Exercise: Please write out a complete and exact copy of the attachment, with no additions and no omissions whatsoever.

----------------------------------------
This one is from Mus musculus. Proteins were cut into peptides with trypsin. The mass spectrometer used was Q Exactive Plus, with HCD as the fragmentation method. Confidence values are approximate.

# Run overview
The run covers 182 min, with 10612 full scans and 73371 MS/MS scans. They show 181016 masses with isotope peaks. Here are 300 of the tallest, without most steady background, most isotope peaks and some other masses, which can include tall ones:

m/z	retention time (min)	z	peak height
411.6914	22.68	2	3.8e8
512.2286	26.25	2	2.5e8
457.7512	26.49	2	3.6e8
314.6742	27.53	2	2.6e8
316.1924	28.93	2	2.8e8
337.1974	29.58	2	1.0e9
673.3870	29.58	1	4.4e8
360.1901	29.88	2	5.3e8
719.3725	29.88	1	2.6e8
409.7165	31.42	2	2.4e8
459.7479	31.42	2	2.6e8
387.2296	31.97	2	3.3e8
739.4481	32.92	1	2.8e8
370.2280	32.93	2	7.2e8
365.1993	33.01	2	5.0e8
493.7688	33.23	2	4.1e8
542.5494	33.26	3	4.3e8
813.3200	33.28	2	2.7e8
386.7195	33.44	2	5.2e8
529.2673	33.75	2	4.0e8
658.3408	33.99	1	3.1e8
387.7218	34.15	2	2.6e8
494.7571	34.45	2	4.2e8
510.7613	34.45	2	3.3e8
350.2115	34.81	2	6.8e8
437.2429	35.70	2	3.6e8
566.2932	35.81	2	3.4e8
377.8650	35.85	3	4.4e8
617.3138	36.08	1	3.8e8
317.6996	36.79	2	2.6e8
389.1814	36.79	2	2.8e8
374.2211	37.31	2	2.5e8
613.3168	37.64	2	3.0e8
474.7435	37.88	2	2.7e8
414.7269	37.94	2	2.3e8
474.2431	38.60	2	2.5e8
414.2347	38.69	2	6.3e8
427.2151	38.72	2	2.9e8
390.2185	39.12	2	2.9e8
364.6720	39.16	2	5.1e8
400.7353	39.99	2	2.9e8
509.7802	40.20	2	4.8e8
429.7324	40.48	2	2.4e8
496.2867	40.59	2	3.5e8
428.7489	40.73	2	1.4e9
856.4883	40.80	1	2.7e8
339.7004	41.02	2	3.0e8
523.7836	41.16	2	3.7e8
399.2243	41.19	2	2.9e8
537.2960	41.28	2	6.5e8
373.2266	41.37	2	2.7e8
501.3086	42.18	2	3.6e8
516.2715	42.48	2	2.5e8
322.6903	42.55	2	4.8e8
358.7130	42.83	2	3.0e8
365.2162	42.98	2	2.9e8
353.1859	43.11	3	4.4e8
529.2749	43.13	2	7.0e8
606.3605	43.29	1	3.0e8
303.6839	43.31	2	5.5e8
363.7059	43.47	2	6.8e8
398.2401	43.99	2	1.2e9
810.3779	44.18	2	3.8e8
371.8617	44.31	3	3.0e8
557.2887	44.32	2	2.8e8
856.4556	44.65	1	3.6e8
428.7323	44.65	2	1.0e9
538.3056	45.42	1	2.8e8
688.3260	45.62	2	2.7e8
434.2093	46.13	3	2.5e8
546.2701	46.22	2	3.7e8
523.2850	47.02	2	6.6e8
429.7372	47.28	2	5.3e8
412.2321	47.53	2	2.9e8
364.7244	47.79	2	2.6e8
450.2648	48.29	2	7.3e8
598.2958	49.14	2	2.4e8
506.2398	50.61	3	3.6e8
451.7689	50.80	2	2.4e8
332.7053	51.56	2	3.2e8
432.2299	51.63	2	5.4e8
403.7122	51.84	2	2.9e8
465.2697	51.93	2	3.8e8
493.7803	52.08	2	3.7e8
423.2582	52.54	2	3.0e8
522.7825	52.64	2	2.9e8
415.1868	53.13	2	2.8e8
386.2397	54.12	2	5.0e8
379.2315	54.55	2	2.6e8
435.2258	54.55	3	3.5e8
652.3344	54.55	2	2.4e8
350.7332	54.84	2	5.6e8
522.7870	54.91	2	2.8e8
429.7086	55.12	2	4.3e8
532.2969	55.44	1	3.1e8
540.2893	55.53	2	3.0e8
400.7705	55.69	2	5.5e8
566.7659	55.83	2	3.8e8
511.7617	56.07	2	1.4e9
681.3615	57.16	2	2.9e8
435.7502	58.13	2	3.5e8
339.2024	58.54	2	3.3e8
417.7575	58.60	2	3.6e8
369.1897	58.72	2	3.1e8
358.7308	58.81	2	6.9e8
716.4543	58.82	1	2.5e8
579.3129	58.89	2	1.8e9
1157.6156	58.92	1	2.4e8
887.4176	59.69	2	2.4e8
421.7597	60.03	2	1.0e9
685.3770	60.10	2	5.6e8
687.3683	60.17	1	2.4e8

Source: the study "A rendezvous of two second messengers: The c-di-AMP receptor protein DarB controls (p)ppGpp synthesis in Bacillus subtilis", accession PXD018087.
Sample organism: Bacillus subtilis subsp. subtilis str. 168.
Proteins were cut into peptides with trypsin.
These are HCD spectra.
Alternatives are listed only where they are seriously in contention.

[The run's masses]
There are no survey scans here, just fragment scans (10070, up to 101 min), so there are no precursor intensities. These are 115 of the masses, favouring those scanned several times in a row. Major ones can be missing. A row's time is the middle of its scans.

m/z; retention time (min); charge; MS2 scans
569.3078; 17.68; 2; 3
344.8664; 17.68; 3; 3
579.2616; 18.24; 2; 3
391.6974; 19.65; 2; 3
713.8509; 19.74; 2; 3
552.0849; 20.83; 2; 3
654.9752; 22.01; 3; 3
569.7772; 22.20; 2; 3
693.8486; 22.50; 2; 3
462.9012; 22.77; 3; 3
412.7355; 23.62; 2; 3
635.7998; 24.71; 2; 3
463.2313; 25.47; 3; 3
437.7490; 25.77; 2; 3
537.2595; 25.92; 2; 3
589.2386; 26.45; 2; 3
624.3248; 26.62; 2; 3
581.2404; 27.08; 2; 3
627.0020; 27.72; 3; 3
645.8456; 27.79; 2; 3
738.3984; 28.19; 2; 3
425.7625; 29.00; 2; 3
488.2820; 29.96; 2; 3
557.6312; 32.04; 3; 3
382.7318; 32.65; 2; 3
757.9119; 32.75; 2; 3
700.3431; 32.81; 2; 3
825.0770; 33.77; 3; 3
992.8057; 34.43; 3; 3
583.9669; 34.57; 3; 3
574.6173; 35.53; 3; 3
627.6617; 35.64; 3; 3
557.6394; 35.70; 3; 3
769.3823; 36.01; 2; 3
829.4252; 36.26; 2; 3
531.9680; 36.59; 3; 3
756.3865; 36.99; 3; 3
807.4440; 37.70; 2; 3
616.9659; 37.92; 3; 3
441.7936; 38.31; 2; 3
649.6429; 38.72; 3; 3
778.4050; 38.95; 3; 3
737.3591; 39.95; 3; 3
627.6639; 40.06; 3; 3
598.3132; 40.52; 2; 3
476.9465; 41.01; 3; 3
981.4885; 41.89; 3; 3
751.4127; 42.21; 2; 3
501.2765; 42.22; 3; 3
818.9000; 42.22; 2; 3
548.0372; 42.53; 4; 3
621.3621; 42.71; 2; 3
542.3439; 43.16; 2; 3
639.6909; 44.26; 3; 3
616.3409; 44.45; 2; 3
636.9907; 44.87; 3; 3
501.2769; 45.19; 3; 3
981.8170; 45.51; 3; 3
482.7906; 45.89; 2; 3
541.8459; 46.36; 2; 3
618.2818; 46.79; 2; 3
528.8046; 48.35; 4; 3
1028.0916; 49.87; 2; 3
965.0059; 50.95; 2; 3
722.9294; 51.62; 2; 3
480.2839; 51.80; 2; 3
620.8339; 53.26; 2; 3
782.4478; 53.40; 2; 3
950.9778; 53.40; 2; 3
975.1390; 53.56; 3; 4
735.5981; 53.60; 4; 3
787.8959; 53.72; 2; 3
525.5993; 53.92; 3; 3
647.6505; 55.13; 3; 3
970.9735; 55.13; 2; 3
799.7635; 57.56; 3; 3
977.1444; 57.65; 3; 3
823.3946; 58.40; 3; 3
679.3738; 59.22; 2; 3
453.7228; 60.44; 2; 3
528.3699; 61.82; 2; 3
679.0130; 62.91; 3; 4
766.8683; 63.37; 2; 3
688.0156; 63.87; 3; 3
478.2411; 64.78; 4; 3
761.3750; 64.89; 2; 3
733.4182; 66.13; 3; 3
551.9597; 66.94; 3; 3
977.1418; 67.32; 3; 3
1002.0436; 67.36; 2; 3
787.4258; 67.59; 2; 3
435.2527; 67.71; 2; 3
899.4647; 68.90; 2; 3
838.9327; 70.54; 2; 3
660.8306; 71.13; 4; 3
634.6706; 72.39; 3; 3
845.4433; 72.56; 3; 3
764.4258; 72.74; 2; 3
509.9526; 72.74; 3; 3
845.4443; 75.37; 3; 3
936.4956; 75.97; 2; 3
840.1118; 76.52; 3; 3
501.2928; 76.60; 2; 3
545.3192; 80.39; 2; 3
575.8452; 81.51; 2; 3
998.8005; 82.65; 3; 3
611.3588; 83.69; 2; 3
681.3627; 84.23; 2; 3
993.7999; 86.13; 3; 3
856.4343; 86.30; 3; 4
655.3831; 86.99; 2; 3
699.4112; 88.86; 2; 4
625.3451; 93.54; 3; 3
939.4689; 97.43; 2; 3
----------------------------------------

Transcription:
This one is from Mus musculus. Proteins were cut into peptides with trypsin. The mass spectrometer used was Q Exactive Plus, with HCD as the fragmentation method. Confidence values are approximate.

# Run overview
The run covers 182 min, with 10612 full scans and 73371 MS/MS scans. They show 181016 masses with isotope peaks. Here are 300 of the tallest, without most steady background, most isotope peaks and some other masses, which can include tall ones:

m/z	retention time (min)	z	peak height
411.6914	22.68	2	3.8e8
512.2286	26.25	2	2.5e8
457.7512	26.49	2	3.6e8
314.6742	27.53	2	2.6e8
316.1924	28.93	2	2.8e8
337.1974	29.58	2	1.0e9
673.3870	29.58	1	4.4e8
360.1901	29.88	2	5.3e8
719.3725	29.88	1	2.6e8
409.7165	31.42	2	2.4e8
459.7479	31.42	2	2.6e8
387.2296	31.97	2	3.3e8
739.4481	32.92	1	2.8e8
370.2280	32.93	2	7.2e8
365.1993	33.01	2	5.0e8
493.7688	33.23	2	4.1e8
542.5494	33.26	3	4.3e8
813.3200	33.28	2	2.7e8
386.7195	33.44	2	5.2e8
529.2673	33.75	2	4.0e8
658.3408	33.99	1	3.1e8
387.7218	34.15	2	2.6e8
494.7571	34.45	2	4.2e8
510.7613	34.45	2	3.3e8
350.2115	34.81	2	6.8e8
437.2429	35.70	2	3.6e8
566.2932	35.81	2	3.4e8
377.8650	35.85	3	4.4e8
617.3138	36.08	1	3.8e8
317.6996	36.79	2	2.6e8
389.1814	36.79	2	2.8e8
374.2211	37.31	2	2.5e8
613.3168	37.64	2	3.0e8
474.7435	37.88	2	2.7e8
414.7269	37.94	2	2.3e8
474.2431	38.60	2	2.5e8
414.2347	38.69	2	6.3e8
427.2151	38.72	2	2.9e8
390.2185	39.12	2	2.9e8
364.6720	39.16	2	5.1e8
400.7353	39.99	2	2.9e8
509.7802	40.20	2	4.8e8
429.7324	40.48	2	2.4e8
496.2867	40.59	2	3.5e8
428.7489	40.73	2	1.4e9
856.4883	40.80	1	2.7e8
339.7004	41.02	2	3.0e8
523.7836	41.16	2	3.7e8
399.2243	41.19	2	2.9e8
537.2960	41.28	2	6.5e8
373.2266	41.37	2	2.7e8
501.3086	42.18	2	3.6e8
516.2715	42.48	2	2.5e8
322.6903	42.55	2	4.8e8
358.7130	42.83	2	3.0e8
365.2162	42.98	2	2.9e8
353.1859	43.11	3	4.4e8
529.2749	43.13	2	7.0e8
606.3605	43.29	1	3.0e8
303.6839	43.31	2	5.5e8
363.7059	43.47	2	6.8e8
398.2401	43.99	2	1.2e9
810.3779	44.18	2	3.8e8
371.8617	44.31	3	3.0e8
557.2887	44.32	2	2.8e8
856.4556	44.65	1	3.6e8
428.7323	44.65	2	1.0e9
538.3056	45.42	1	2.8e8
688.3260	45.62	2	2.7e8
434.2093	46.13	3	2.5e8
546.2701	46.22	2	3.7e8
523.2850	47.02	2	6.6e8
429.7372	47.28	2	5.3e8
412.2321	47.53	2	2.9e8
364.7244	47.79	2	2.6e8
450.2648	48.29	2	7.3e8
598.2958	49.14	2	2.4e8
506.2398	50.61	3	3.6e8
451.7689	50.80	2	2.4e8
332.7053	51.56	2	3.2e8
432.2299	51.63	2	5.4e8
403.7122	51.84	2	2.9e8
465.2697	51.93	2	3.8e8
493.7803	52.08	2	3.7e8
423.2582	52.54	2	3.0e8
522.7825	52.64	2	2.9e8
415.1868	53.13	2	2.8e8
386.2397	54.12	2	5.0e8
379.2315	54.55	2	2.6e8
435.2258	54.55	3	3.5e8
652.3344	54.55	2	2.4e8
350.7332	54.84	2	5.6e8
522.7870	54.91	2	2.8e8
429.7086	55.12	2	4.3e8
532.2969	55.44	1	3.1e8
540.2893	55.53	2	3.0e8
400.7705	55.69	2	5.5e8
566.7659	55.83	2	3.8e8
511.7617	56.07	2	1.4e9
681.3615	57.16	2	2.9e8
435.7502	58.13	2	3.5e8
339.2024	58.54	2	3.3e8
417.7575	58.60	2	3.6e8
369.1897	58.72	2	3.1e8
358.7308	58.81	2	6.9e8
716.4543	58.82	1	2.5e8
579.3129	58.89	2	1.8e9
1157.6156	58.92	1	2.4e8
887.4176	59.69	2	2.4e8
421.7597	60.03	2	1.0e9
685.3770	60.10	2	5.6e8
687.3683	60.17	1	2.4e8

Source: the study "A rendezvous of two second messengers: The c-di-AMP receptor protein DarB controls (p)ppGpp synthesis in Bacillus subtilis", accession PXD018087.
Sample organism: Bacillus subtilis subsp. subtilis str. 168.
Proteins were cut into peptides with trypsin.
These are HCD spectra.
Alternatives are listed only where they are seriously in contention.

[The run's masses]
There are no survey scans here, just fragment scans (10070, up to 101 min), so there are no precursor intensities. These are 115 of the masses, favouring those scanned several times in a row. Major ones can be missing. A row's time is the middle of its scans.

m/z; retention time (min); charge; MS2 scans
569.3078; 17.68; 2; 3
344.8664; 17.68; 3; 3
579.2616; 18.24; 2; 3
391.6974; 19.65; 2; 3
713.8509; 19.74; 2; 3
552.0849; 20.83; 2; 3
654.9752; 22.01; 3; 3
569.7772; 22.20; 2; 3
693.8486; 22.50; 2; 3
462.9012; 22.77; 3; 3
412.7355; 23.62; 2; 3
635.7998; 24.71; 2; 3
463.2313; 25.47; 3; 3
437.7490; 25.77; 2; 3
537.2595; 25.92; 2; 3
589.2386; 26.45; 2; 3
624.3248; 26.62; 2; 3
581.2404; 27.08; 2; 3
627.0020; 27.72; 3; 3
645.8456; 27.79; 2; 3
738.3984; 28.19; 2; 3
425.7625; 29.00; 2; 3
488.2820; 29.96; 2; 3
557.6312; 32.04; 3; 3
382.7318; 32.65; 2; 3
757.9119; 32.75; 2; 3
700.3431; 32.81; 2; 3
825.0770; 33.77; 3; 3
992.8057; 34.43; 3; 3
583.9669; 34.57; 3; 3
574.6173; 35.53; 3; 3
627.6617; 35.64; 3; 3
557.6394; 35.70; 3; 3
769.3823; 36.01; 2; 3
829.4252; 36.26; 2; 3
531.9680; 36.59; 3; 3
756.3865; 36.99; 3; 3
807.4440; 37.70; 2; 3
616.9659; 37.92; 3; 3
441.7936; 38.31; 2; 3
649.6429; 38.72; 3; 3
778.4050; 38.95; 3; 3
737.3591; 39.95; 3; 3
627.6639; 40.06; 3; 3
598.3132; 40.52; 2; 3
476.9465; 41.01; 3; 3
981.4885; 41.89; 3; 3
751.4127; 42.21; 2; 3
501.2765; 42.22; 3; 3
818.9000; 42.22; 2; 3
548.0372; 42.53; 4; 3
621.3621; 42.71; 2; 3
542.3439; 43.16; 2; 3
639.6909; 44.26; 3; 3
616.3409; 44.45; 2; 3
636.9907; 44.87; 3; 3
501.2769; 45.19; 3; 3
981.8170; 45.51; 3; 3
482.7906; 45.89; 2; 3
541.8459; 46.36; 2; 3
618.2818; 46.79; 2; 3
528.8046; 48.35; 4; 3
1028.0916; 49.87; 2; 3
965.0059; 50.95; 2; 3
722.9294; 51.62; 2; 3
480.2839; 51.80; 2; 3
620.8339; 53.26; 2; 3
782.4478; 53.40; 2; 3
950.9778; 53.40; 2; 3
975.1390; 53.56; 3; 4
735.5981; 53.60; 4; 3
787.8959; 53.72; 2; 3
525.5993; 53.92; 3; 3
647.6505; 55.13; 3; 3
970.9735; 55.13; 2; 3
799.7635; 57.56; 3; 3
977.1444; 57.65; 3; 3
823.3946; 58.40; 3; 3
679.3738; 59.22; 2; 3
453.7228; 60.44; 2; 3
528.3699; 61.82; 2; 3
679.0130; 62.91; 3; 4
766.8683; 63.37; 2; 3
688.0156; 63.87; 3; 3
478.2411; 64.78; 4; 3
761.3750; 64.89; 2; 3
733.4182; 66.13; 3; 3
551.9597; 66.94; 3; 3
977.1418; 67.32; 3; 3
1002.0436; 67.36; 2; 3
787.4258; 67.59; 2; 3
435.2527; 67.71; 2; 3
899.4647; 68.90; 2; 3
838.9327; 70.54; 2; 3
660.8306; 71.13; 4; 3
634.6706; 72.39; 3; 3
845.4433; 72.56; 3; 3
764.4258; 72.74; 2; 3
509.9526; 72.74; 3; 3
845.4443; 75.37; 3; 3
936.4956; 75.97; 2; 3
840.1118; 76.52; 3; 3
501.2928; 76.60; 2; 3
545.3192; 80.39; 2; 3
575.8452; 81.51; 2; 3
998.8005; 82.65; 3; 3
611.3588; 83.69; 2; 3
681.3627; 84.23; 2; 3
993.7999; 86.13; 3; 3
856.4343; 86.30; 3; 4
655.3831; 86.99; 2; 3
699.4112; 88.86; 2; 4
625.3451; 93.54; 3; 3
939.4689; 97.43; 2; 3